On Thursday, the Committee for Justice filed a Supreme Court amicus curiae brief in the gay marriage cases that the Court will hear April 28. CFJ's brief asks the Court not to invalidate the defendant States' traditional definition of marriage, but the brief takes no position on whether that is the correct definition.
CFJ president Curt Levey's proposal in a March 17 Wall Street Journal op-ed that Republicans "vow not to confirm the president’s appeals-court nominees until he rescinds his immigration fiats" drew positive reactions. Here are some examples:
In an op-ed in tomorrow's Wall Street Journal, CFJ president Curt Levey writes that Republicans should not confirm President Obama’s appeals-court nominees until he rescinds his unilateral immigration orders.
Today marks the fifth anniversary of Citizens United, the Supreme Court decision striking down a federal ban on independent expenditures – campaign ads and the like – by corporations and labor unions. Because the myths about Citizens United remain just as prevalent five years later, they are worth addressing again.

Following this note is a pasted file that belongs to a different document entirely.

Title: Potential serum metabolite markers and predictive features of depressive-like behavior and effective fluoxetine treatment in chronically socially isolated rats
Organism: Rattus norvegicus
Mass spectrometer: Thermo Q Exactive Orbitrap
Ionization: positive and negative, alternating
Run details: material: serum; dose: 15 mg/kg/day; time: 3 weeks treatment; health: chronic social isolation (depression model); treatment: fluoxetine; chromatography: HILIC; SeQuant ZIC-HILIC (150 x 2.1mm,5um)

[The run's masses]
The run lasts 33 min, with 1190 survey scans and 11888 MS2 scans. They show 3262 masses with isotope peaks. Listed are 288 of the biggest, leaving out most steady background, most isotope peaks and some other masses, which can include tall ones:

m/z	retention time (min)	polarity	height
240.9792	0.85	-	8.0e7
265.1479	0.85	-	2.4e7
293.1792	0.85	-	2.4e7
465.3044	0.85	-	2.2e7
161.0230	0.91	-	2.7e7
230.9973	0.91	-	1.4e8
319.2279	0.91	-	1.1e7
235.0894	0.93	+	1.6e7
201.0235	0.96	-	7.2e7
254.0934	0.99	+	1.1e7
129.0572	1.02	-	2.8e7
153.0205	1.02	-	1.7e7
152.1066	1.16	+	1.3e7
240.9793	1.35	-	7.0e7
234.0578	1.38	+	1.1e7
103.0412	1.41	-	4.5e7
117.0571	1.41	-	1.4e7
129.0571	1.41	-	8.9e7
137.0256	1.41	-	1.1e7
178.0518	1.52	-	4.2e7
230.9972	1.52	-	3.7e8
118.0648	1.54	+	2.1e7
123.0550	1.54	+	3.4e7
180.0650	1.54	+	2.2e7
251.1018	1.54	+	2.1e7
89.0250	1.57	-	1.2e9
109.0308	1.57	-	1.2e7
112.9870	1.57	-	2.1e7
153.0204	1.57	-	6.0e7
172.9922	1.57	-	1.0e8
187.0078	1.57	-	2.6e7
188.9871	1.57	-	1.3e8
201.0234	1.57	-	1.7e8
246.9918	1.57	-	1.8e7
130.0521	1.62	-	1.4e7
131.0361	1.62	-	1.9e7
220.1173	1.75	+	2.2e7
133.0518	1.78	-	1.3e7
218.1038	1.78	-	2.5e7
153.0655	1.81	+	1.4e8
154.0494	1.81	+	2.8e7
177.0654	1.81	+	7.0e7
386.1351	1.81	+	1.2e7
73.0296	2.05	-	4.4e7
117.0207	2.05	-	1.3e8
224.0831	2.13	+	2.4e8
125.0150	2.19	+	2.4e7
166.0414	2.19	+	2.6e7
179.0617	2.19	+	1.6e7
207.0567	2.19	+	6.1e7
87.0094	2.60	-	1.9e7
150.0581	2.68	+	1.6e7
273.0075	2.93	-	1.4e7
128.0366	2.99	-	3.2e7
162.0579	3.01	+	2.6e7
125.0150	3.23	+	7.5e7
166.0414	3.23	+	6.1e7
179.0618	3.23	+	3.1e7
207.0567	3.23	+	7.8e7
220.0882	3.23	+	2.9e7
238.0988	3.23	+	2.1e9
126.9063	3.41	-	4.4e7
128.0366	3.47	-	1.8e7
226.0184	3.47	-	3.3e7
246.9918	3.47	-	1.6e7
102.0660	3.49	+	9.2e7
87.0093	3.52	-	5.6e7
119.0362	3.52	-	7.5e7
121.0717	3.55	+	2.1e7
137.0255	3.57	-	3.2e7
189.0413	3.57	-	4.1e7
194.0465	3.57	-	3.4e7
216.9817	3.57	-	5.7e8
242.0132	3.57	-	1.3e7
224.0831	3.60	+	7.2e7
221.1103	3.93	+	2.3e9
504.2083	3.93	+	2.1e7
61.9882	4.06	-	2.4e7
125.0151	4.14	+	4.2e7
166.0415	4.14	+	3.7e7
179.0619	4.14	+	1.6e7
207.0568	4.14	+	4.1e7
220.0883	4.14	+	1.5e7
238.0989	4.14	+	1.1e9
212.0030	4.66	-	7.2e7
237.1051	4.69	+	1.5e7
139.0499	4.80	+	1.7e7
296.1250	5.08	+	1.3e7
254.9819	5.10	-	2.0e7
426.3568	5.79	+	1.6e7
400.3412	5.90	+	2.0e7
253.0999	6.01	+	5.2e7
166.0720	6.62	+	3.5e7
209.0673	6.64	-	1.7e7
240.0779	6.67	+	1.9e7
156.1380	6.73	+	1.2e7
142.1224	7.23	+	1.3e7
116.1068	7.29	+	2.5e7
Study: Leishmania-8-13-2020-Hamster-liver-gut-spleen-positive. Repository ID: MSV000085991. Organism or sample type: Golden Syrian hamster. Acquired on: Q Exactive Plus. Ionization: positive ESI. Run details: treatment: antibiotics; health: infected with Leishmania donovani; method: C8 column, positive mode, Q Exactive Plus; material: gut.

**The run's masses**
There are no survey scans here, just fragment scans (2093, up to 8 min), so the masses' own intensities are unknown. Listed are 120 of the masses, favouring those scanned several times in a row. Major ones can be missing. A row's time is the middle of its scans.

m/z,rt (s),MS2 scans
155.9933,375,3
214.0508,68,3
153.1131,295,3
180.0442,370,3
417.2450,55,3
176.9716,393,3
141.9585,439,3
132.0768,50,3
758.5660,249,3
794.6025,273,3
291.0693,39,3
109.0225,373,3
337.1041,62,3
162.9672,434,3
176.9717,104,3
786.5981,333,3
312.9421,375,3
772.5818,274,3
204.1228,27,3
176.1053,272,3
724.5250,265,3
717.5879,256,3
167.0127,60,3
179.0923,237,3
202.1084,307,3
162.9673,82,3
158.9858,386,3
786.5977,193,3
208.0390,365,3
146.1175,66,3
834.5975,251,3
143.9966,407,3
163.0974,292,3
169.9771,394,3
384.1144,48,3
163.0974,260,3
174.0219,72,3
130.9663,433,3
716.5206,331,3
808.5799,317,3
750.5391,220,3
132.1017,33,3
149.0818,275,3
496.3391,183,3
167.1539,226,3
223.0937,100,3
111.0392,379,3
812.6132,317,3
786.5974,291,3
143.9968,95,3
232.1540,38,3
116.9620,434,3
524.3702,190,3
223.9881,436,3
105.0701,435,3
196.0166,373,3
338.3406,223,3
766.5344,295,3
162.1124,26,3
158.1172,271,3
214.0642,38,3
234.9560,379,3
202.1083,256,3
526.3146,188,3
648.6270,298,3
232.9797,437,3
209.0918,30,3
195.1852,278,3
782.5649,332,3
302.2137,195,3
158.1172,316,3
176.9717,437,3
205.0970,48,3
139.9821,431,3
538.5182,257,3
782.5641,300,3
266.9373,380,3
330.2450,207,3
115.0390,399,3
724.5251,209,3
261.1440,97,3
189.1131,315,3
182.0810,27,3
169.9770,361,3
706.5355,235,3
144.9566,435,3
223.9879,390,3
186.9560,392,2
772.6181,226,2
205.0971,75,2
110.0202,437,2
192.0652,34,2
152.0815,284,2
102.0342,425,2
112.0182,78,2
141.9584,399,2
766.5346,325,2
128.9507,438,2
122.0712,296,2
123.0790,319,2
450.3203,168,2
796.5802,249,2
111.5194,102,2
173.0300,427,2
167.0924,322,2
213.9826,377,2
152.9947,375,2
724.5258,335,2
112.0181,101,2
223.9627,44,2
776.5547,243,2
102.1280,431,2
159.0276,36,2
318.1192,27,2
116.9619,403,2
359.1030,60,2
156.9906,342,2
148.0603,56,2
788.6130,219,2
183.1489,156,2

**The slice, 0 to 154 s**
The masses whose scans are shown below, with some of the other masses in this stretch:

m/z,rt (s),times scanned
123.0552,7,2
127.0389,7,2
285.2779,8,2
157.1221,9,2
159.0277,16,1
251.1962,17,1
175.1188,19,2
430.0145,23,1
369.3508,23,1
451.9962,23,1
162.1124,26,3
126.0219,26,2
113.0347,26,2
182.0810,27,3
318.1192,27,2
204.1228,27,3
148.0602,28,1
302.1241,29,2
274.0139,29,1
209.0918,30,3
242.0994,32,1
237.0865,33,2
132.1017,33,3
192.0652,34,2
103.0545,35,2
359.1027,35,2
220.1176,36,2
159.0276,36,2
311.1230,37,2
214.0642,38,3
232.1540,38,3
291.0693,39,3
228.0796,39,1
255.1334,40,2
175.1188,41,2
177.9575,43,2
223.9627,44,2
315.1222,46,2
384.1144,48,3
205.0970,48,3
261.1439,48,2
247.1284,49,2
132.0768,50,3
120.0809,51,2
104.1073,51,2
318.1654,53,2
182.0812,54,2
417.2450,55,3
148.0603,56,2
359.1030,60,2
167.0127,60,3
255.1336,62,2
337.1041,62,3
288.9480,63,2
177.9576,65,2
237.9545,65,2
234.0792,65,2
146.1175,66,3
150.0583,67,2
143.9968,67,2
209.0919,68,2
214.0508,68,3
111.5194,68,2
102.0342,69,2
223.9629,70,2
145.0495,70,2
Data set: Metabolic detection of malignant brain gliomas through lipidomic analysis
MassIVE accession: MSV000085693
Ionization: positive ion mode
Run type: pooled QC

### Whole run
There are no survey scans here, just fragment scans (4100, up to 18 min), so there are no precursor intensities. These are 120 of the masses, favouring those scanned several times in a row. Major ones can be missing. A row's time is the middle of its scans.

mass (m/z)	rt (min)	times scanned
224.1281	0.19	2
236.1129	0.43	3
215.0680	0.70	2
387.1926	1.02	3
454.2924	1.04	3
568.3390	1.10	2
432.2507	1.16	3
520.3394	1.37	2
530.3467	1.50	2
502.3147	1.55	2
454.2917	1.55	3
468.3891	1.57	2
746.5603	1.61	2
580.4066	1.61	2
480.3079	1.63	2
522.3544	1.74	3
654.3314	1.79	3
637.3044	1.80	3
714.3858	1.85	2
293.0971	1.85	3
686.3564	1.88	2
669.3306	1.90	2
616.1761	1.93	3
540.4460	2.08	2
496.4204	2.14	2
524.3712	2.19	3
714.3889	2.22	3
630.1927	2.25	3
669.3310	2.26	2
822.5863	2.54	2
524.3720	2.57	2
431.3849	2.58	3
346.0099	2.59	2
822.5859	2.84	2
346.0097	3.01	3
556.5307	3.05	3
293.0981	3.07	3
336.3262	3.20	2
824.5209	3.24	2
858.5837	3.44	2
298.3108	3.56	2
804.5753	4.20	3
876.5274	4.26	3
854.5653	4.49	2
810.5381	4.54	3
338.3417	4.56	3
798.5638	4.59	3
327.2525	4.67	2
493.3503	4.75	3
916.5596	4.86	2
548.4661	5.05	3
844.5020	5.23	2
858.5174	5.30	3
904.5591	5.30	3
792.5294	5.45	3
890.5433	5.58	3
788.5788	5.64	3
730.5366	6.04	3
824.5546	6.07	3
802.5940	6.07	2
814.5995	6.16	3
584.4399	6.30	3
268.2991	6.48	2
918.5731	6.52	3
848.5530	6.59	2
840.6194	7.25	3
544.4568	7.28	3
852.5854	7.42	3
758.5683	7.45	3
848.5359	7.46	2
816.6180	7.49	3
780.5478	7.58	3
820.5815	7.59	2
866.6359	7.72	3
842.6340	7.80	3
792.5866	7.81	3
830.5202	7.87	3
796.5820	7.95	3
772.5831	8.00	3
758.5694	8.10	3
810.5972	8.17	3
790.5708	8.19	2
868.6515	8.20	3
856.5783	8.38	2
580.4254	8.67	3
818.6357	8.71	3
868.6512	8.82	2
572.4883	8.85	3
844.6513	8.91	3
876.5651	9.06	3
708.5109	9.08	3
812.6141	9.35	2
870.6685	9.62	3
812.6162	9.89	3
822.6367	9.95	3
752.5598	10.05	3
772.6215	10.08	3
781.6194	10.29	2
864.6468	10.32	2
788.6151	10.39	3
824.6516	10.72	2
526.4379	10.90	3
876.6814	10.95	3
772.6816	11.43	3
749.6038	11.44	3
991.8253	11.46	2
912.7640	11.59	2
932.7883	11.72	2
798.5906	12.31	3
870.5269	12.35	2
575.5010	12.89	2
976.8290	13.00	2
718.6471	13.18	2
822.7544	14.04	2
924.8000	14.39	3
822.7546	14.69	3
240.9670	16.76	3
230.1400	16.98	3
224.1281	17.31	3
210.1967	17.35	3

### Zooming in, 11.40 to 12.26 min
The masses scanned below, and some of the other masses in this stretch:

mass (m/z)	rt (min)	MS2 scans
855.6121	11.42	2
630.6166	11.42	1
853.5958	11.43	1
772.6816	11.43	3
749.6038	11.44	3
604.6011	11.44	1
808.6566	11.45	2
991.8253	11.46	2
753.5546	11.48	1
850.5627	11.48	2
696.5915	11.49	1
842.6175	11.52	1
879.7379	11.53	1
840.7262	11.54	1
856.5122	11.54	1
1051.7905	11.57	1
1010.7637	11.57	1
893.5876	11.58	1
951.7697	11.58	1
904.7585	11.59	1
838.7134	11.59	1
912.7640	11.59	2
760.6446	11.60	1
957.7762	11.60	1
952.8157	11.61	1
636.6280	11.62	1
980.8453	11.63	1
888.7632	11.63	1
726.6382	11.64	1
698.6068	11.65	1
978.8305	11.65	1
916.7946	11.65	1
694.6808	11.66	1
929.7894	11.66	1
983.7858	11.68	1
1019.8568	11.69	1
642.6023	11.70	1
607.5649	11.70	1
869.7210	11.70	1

The Supreme Court's decision today to take up the issue of a constitutional right to gay marriage is both good and bad news for those who believe that the Constitution ought to mean what it says. It is good news because the current state of affairs, where the right exists in some circuits and not others, pleases neither side and appears unsustainable. But it's also bad news because the Courts' decision this June will probably invent a constitutional right to same-sex marriage, which would make it arguably the worst instance of judicial activism by the Supreme Court since Roe v. Wade.